“Crystal Castles WAS. Alice Glass IS.” Every survivor’s journey is different, but in tweeting such a statement in December 2021, it became clear that Alice Glass was ready to place her stake in the ground. With ‘PREY//IV’, her long-awaited debut album, she is the guardian of her own rebirth, laying her story down in one place.
“It’s a cliche to say that it’s cathartic to write music when you’re going through something, but it really was,” she says. “It’s a pretty emotional record; the process was very time-consuming. I wasn’t really planning on it being an album, but this cluster of songs really encompassed the time period. Hopefully, people hear them.”
To be heard is all that Alice has really asked for. After eight years as part of electronic duo Crystal Castles, she quit the band in 2014, citing unspecified professional and personal grounds. In 2017, bolstered by the #MeToo movement, she summoned the courage to issue a statement against her former bandmate Ethan Kath, accusing him of various psychological and physical abuses, detailing the degree to which her life and contributions were controlled under his eye.
“I was getting used to a way of living that was really hurting me a lot,” she says today, summarising things plainly. “I knew that my situation sucked, but I think I was a little bit closed off to the industry, because there was always this person speaking on my behalf. It’s kind of isolating, especially in the music industry; you can’t throw a rock without hitting a creepy predator, and that predator is usually going to be more powerful than me. So with everything, the lawsuits, it was a rude awakening.”
The lawsuits she is referring to are the ones that were first served to her in December 2017, suing her for defamation and conspiracy. Kath denied all abuse claims against him and continues to do so, including the testimonies of other women who have since made similar allegations. His case against Alice was dismissed in court by the following February (as was a later appeal), but the swirling torrent of hatred aimed at her by Crystal Castles fans and angry opportunists alike took much longer to dissipate. “Everything I did, it felt like there was a lot of people that wanted me to crash and burn and kill myself,” she says. “It’s horrible, especially this picking of sides, because people label you a liar for attention and that’s that. Seeing all these fans that you’ve met in person now harassing you online… It’s just like, I don’t know… surreal…”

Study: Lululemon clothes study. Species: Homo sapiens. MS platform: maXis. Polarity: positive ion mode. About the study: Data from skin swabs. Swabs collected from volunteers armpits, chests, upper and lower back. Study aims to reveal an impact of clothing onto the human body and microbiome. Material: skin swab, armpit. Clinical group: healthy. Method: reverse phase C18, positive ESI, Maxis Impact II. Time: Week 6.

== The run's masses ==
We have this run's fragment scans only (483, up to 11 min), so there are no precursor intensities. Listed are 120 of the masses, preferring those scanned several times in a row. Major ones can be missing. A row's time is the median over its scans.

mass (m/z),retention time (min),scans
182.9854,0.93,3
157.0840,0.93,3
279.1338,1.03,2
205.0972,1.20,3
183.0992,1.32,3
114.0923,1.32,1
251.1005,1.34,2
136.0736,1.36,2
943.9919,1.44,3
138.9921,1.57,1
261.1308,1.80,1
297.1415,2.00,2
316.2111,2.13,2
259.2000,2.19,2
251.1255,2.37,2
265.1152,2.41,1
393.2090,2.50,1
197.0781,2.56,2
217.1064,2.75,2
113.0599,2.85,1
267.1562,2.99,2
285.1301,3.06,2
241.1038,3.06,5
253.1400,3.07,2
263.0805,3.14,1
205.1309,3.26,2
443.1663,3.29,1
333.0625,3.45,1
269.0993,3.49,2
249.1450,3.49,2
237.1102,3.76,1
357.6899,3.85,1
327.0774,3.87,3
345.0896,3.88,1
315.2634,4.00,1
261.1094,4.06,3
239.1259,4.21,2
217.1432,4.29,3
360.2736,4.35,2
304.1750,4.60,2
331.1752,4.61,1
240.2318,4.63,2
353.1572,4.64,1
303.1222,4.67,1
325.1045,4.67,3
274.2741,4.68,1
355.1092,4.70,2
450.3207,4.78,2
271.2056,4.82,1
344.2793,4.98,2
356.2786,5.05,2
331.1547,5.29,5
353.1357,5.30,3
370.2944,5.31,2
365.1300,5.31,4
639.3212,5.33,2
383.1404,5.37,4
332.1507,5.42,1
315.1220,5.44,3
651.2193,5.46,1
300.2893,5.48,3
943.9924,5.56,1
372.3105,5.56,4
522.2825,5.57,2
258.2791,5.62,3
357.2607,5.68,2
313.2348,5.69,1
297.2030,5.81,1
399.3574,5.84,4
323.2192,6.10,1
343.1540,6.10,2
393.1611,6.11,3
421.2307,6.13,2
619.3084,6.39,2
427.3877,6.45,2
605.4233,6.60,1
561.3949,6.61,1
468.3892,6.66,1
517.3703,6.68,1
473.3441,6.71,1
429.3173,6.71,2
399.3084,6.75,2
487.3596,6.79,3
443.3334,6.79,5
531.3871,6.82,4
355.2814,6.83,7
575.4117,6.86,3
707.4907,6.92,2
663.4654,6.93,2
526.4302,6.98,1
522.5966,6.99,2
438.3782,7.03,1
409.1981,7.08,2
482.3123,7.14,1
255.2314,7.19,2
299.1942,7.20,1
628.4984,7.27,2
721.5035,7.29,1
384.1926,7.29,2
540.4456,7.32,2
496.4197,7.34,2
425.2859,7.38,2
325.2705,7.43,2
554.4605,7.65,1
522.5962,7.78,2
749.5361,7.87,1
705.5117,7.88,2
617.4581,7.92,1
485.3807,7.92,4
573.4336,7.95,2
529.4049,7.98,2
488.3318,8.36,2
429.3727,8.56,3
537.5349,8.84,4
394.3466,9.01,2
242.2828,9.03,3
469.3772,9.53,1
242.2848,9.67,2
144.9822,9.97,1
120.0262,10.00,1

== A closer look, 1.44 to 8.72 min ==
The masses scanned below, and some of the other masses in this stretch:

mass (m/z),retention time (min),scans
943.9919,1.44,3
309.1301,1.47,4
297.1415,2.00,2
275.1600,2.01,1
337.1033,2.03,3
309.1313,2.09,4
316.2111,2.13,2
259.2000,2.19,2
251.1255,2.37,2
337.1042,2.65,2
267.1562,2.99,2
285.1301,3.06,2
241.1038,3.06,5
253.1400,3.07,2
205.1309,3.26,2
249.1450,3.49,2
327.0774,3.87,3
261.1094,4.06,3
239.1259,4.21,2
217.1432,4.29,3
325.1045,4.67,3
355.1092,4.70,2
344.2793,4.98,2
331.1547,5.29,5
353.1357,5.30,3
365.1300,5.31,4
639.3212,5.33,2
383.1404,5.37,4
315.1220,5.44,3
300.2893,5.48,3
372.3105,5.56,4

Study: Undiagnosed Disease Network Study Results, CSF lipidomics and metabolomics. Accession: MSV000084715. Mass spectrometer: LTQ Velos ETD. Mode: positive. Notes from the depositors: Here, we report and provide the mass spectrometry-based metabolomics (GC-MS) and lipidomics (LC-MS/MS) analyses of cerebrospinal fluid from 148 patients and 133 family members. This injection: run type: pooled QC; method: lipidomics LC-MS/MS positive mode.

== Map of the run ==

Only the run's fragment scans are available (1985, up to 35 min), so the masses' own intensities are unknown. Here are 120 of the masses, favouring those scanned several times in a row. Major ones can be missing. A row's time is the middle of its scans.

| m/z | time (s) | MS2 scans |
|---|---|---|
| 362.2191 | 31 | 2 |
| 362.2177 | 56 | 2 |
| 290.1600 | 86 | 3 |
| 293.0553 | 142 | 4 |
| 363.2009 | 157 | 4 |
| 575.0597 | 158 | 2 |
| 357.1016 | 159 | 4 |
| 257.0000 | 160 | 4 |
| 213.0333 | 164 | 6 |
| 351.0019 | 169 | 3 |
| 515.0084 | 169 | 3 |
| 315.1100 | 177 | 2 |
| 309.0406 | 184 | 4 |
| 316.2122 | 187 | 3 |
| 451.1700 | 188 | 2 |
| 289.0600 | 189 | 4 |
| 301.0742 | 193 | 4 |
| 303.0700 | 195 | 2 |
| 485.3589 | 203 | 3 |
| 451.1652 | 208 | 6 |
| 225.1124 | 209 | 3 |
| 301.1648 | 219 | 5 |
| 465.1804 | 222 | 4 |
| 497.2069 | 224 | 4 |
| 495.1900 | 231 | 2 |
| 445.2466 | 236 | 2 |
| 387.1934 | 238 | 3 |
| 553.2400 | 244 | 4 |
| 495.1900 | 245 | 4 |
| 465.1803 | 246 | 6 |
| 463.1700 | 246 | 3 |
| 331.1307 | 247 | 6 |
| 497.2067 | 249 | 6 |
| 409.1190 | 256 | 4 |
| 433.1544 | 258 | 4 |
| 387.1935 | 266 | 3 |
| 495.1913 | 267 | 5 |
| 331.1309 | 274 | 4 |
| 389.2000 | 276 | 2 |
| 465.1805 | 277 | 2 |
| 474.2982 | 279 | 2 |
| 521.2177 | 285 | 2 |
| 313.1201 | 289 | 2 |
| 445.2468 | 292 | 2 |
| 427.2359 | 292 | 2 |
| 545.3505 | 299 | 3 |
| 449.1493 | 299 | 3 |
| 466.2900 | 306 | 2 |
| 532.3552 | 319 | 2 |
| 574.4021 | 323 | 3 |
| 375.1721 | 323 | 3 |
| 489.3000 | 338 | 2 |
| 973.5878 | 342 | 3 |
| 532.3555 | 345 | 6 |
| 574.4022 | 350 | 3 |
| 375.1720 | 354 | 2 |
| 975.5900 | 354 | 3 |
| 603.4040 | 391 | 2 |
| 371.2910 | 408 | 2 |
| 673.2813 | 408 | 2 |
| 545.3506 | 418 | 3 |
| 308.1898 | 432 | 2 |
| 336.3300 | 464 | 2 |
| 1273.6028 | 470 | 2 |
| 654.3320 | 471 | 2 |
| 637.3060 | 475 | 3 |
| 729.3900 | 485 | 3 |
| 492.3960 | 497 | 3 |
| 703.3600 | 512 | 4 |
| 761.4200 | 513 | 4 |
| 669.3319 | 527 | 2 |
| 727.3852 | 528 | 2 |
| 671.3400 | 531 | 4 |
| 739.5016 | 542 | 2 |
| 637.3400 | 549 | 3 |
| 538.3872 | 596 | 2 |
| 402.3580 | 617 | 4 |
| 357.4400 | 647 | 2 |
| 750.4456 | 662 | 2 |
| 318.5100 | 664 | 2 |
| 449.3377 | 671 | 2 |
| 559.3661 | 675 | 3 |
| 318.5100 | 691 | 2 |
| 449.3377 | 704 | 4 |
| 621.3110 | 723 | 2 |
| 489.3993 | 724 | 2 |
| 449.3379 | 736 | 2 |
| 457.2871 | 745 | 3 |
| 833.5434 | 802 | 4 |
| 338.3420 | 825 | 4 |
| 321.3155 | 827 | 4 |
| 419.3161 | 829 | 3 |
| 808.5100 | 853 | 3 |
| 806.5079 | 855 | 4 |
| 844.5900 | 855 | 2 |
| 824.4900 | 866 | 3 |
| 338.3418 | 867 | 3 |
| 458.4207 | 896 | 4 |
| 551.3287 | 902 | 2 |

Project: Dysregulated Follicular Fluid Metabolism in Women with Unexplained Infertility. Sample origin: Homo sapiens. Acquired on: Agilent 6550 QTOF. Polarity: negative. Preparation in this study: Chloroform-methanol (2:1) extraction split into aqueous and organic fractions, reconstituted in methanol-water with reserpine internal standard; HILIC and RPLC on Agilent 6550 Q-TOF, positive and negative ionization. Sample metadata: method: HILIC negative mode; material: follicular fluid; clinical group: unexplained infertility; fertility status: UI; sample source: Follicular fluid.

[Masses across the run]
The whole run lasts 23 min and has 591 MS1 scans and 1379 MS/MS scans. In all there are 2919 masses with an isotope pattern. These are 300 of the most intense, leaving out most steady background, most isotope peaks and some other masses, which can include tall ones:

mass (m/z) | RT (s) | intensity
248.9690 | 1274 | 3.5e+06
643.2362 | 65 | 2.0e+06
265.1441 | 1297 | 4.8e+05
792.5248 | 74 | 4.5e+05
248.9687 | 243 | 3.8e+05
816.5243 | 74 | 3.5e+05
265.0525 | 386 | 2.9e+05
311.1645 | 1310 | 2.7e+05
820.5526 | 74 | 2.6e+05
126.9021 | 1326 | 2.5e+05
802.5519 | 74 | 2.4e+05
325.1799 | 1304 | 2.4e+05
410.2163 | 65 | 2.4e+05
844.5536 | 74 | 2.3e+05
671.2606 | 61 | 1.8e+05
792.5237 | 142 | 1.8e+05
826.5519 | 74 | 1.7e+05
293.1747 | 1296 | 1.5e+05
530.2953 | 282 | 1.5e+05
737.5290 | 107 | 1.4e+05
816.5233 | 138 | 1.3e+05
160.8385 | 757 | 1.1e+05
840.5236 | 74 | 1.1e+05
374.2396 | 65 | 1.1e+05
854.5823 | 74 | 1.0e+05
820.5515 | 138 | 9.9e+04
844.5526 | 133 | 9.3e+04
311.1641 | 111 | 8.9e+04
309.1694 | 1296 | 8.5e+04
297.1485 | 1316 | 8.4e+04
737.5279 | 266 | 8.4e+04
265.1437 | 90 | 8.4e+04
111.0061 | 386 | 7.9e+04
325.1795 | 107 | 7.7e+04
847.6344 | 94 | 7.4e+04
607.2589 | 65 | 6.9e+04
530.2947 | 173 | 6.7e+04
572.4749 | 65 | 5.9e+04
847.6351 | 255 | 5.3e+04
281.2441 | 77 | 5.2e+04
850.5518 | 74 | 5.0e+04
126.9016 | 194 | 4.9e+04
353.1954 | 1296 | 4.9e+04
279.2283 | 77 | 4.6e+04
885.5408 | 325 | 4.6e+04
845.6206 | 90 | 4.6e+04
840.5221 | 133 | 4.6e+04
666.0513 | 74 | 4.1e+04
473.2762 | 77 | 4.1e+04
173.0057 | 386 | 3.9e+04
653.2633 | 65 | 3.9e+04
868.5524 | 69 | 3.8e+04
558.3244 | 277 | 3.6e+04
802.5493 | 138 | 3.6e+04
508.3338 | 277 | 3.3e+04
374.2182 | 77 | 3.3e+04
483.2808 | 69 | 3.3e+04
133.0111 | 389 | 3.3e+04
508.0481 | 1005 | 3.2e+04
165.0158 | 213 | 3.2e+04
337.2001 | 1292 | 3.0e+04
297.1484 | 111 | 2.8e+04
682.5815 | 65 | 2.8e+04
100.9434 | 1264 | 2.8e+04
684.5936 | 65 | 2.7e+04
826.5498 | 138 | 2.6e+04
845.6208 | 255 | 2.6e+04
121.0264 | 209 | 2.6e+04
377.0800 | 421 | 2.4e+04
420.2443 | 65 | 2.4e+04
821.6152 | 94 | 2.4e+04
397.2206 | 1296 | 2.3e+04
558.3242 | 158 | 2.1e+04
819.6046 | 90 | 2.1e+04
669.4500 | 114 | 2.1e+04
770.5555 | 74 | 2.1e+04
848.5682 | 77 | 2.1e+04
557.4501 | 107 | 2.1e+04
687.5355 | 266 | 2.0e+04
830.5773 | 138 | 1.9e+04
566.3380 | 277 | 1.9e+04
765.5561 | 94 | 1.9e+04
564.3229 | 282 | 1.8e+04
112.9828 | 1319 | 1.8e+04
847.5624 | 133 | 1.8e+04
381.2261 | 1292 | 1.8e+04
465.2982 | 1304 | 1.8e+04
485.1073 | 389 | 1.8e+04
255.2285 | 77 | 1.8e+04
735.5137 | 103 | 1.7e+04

“In the music industry, you can’t throw a rock without hitting a creepy predator, and that predator is usually going to be more powerful than me.”
For anyone who grew up in the noughties, it goes without saying that Alice Glass has long been a star. A microcosm of the fucked-up Tumblr cool that capitivated young millennials, she was an icon of the Skins generation, topping cool lists and raising awe for her whiskey-chugging, stage-diving antics. It’s painful to realise that she was merely a teenager herself, joining Crystal Castles at the age of 15 and instantly coerced into the fabrication of ‘enigmatic’ PR folklore.
“There was that whole thing of, ‘Oh, it was a mic test’,” she says, recalling the infamous origin story of her ‘Alice Practice’ vocals. “No, it wasn’t. Everything was an allegory; how we met reading to the blind and all this fucking bullshit. None of it matched up; how could I be this fucking feral creature but also be playing hundreds of shows a year all over the world? It just didn’t make any sense. It was hard to keep up, so it was easier to back down.”